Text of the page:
Accidental Child Deaths Ebb; Risks Do Not
Accidental deaths among children under age Twenty declined twenty nine percent in 2000-2009, according to a report from the Centers for Disease Control and Prevention, but deaths from poisoning and suffocation increased substantially.
The analysis, published last week in Morbidity and Mortality Weekly Report, found that the overall injury death rate in this group dropped to 11.0 per 100,000 in 2009 from 15.5 in 2000.
Poisoning deaths increased 80 percent, and 57 percent of them involved prescription drugs. Deaths from suffocation rose 30 percent, mostly in infants.
Automobile deaths declined sharply because of improvements in seat belt and child safety seat use, stricter licensing requirements, better vehicle design and reductions in drunken driving. But crashes remained the leading cause of injury deaths in children.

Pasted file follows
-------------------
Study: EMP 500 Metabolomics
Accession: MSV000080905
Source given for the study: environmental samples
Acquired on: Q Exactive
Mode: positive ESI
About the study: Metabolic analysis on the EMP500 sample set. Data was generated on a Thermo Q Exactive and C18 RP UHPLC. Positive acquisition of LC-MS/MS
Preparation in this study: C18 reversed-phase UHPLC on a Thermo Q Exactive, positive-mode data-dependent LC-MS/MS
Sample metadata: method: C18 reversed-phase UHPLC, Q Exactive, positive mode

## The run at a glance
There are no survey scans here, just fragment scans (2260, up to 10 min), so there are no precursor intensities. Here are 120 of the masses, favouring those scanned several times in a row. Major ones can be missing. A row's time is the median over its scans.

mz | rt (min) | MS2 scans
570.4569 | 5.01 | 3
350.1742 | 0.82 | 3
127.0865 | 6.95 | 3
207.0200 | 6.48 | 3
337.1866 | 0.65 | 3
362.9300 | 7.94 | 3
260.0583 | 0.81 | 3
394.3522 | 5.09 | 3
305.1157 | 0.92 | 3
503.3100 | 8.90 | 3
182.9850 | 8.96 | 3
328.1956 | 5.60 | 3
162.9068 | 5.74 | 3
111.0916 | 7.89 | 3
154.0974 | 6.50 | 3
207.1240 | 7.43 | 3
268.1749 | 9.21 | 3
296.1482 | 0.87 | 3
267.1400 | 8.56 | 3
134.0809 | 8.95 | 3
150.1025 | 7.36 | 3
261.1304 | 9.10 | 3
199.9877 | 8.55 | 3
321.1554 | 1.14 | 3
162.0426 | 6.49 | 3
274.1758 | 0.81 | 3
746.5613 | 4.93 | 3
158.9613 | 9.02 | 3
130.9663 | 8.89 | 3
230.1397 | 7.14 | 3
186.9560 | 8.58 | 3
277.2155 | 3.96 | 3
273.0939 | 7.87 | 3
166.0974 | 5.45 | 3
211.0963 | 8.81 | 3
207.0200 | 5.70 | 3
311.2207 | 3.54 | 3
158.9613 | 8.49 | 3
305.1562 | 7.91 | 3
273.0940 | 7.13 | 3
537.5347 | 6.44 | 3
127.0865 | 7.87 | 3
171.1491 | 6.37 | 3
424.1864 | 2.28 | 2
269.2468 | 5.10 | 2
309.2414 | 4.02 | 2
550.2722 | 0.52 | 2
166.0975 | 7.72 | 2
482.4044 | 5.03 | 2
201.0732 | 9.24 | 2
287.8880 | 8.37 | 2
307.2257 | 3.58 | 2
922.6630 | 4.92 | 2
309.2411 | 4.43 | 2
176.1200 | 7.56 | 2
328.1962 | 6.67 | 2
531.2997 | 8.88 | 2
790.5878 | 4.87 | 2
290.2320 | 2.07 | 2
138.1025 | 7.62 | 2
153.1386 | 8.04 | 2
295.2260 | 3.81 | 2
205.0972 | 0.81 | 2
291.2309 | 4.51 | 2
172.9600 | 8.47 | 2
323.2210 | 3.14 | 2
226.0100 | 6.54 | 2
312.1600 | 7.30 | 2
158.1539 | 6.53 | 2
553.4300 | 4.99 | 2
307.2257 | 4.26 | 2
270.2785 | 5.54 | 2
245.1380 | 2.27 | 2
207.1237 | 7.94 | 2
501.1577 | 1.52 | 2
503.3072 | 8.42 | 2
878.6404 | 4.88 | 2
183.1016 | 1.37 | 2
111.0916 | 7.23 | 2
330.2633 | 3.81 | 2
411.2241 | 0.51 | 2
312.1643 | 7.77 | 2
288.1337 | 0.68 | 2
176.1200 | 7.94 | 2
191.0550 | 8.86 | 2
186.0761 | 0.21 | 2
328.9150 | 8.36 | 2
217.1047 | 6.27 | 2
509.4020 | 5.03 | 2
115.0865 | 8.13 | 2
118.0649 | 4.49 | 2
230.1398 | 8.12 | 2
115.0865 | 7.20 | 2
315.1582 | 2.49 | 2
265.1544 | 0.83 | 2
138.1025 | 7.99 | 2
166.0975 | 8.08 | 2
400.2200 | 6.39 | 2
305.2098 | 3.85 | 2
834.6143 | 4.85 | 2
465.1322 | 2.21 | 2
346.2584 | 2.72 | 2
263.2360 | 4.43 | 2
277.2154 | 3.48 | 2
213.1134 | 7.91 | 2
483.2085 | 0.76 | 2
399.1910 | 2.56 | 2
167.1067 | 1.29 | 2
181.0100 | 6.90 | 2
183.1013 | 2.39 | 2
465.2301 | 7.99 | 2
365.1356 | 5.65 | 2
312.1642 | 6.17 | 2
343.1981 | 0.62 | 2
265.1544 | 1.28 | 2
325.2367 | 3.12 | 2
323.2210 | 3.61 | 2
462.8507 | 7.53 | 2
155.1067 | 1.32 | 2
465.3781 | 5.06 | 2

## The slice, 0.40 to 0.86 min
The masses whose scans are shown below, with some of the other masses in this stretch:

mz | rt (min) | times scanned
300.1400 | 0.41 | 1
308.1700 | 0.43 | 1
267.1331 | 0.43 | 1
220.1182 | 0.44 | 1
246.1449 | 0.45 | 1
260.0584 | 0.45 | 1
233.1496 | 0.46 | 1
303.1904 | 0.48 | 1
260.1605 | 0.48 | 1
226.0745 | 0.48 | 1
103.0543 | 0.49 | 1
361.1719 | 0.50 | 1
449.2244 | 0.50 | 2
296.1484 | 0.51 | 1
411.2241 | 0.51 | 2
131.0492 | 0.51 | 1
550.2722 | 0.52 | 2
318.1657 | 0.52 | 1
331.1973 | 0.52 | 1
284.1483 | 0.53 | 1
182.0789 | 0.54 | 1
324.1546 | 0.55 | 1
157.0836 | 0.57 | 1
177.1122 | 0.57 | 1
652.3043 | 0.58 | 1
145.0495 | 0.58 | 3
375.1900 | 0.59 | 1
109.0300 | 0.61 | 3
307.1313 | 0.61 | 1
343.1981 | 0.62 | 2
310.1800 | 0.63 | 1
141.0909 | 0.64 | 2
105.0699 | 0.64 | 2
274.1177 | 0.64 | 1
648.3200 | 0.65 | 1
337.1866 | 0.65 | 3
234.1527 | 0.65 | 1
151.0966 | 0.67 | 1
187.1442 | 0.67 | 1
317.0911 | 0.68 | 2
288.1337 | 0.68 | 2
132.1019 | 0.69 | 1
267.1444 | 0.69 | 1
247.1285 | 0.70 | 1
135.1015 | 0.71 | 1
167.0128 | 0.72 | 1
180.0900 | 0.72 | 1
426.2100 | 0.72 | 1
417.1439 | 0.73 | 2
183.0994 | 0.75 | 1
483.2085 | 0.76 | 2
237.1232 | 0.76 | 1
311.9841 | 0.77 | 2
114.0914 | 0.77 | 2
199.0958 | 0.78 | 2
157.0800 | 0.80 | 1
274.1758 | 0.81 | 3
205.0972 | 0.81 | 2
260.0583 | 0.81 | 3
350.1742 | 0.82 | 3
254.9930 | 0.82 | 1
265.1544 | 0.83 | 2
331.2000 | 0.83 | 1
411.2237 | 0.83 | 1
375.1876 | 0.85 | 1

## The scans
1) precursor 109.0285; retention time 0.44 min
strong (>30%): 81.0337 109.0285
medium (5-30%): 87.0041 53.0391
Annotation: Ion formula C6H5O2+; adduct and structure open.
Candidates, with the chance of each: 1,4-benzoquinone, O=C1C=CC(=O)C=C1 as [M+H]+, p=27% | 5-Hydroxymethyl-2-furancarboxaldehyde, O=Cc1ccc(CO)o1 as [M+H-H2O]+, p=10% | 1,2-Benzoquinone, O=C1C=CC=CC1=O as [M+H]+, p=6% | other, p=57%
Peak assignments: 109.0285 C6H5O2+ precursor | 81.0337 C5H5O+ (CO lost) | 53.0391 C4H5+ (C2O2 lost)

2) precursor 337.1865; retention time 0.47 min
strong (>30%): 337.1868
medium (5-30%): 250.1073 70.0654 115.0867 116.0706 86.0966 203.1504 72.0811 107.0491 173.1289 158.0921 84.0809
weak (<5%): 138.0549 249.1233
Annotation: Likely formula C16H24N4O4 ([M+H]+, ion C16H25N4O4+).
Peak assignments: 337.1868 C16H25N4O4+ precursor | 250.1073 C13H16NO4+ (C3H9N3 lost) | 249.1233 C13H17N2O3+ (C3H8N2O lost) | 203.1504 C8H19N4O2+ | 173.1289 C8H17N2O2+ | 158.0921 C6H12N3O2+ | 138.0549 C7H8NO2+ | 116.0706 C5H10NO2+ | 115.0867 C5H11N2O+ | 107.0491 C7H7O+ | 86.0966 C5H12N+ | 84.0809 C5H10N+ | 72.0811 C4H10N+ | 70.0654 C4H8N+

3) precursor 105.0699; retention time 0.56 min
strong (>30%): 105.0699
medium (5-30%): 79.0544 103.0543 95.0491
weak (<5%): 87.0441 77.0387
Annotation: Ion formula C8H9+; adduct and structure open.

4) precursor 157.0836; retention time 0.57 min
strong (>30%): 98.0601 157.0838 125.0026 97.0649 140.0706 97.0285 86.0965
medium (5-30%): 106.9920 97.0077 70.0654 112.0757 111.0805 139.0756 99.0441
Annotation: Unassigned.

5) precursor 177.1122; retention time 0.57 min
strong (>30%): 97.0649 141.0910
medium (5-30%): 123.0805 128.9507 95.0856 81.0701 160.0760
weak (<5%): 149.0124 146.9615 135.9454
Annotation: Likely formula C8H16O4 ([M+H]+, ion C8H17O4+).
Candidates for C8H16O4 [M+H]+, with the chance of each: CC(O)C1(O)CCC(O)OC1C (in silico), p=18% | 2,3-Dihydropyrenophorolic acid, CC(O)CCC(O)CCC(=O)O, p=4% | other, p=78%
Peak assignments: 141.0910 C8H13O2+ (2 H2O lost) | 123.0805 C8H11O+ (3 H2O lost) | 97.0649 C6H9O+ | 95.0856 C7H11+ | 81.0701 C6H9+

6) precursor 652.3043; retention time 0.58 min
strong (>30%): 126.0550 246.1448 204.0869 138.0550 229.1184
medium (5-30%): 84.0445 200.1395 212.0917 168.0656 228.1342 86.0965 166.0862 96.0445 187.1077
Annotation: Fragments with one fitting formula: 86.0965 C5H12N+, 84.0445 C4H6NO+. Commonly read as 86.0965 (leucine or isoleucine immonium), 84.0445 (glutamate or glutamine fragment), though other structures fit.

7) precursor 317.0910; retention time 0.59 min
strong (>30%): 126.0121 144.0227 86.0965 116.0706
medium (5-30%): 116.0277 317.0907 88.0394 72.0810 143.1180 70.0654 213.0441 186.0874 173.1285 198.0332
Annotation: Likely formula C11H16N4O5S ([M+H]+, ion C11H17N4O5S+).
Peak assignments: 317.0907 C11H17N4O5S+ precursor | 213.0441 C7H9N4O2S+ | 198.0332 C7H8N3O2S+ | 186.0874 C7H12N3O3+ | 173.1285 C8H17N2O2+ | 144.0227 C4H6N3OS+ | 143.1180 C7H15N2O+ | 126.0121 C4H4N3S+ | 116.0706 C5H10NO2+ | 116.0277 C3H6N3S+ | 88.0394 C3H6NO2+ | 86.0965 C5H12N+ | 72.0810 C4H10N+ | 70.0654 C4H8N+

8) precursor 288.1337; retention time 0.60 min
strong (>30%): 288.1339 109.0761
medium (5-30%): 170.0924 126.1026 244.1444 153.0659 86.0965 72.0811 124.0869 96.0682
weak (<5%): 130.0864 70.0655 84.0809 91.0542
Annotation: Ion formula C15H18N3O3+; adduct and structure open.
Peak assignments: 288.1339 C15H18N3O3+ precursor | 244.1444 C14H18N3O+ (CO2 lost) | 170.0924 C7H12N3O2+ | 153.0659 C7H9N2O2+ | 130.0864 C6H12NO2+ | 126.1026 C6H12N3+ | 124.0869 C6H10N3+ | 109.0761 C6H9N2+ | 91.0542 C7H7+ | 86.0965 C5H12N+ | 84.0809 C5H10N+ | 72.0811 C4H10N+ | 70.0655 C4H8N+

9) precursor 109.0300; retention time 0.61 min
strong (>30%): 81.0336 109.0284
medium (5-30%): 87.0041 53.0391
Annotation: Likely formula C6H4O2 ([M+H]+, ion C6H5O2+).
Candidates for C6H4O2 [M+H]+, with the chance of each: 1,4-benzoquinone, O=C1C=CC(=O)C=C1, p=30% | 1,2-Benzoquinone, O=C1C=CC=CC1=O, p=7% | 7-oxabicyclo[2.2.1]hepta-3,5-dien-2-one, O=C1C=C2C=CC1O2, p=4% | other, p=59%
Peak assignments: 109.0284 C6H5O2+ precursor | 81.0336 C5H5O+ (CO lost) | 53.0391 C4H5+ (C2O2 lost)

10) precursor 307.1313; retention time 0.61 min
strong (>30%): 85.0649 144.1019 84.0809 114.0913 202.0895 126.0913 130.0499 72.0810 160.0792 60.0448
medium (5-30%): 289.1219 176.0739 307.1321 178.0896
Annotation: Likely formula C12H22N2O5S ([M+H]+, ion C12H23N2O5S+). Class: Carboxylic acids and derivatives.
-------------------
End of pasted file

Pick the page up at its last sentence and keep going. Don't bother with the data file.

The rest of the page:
“While we’ve seen this decline in injuries, we still see one child dying every hour,” said Linda C. Degutis, director of the National Center for Injury Prevention and Control. “We’re concerned about the increase in suffocation deaths among infants and the increase of 91 percent among 15- to 19-year-olds in poisoning deaths, most of which can be attributed to prescription drugs. These deaths are preventable.”
Rates declined across the country, but there was wide variation. Mississippi had 25.1 deaths per 100,000; New Jersey and Massachusetts had rates under 4.5.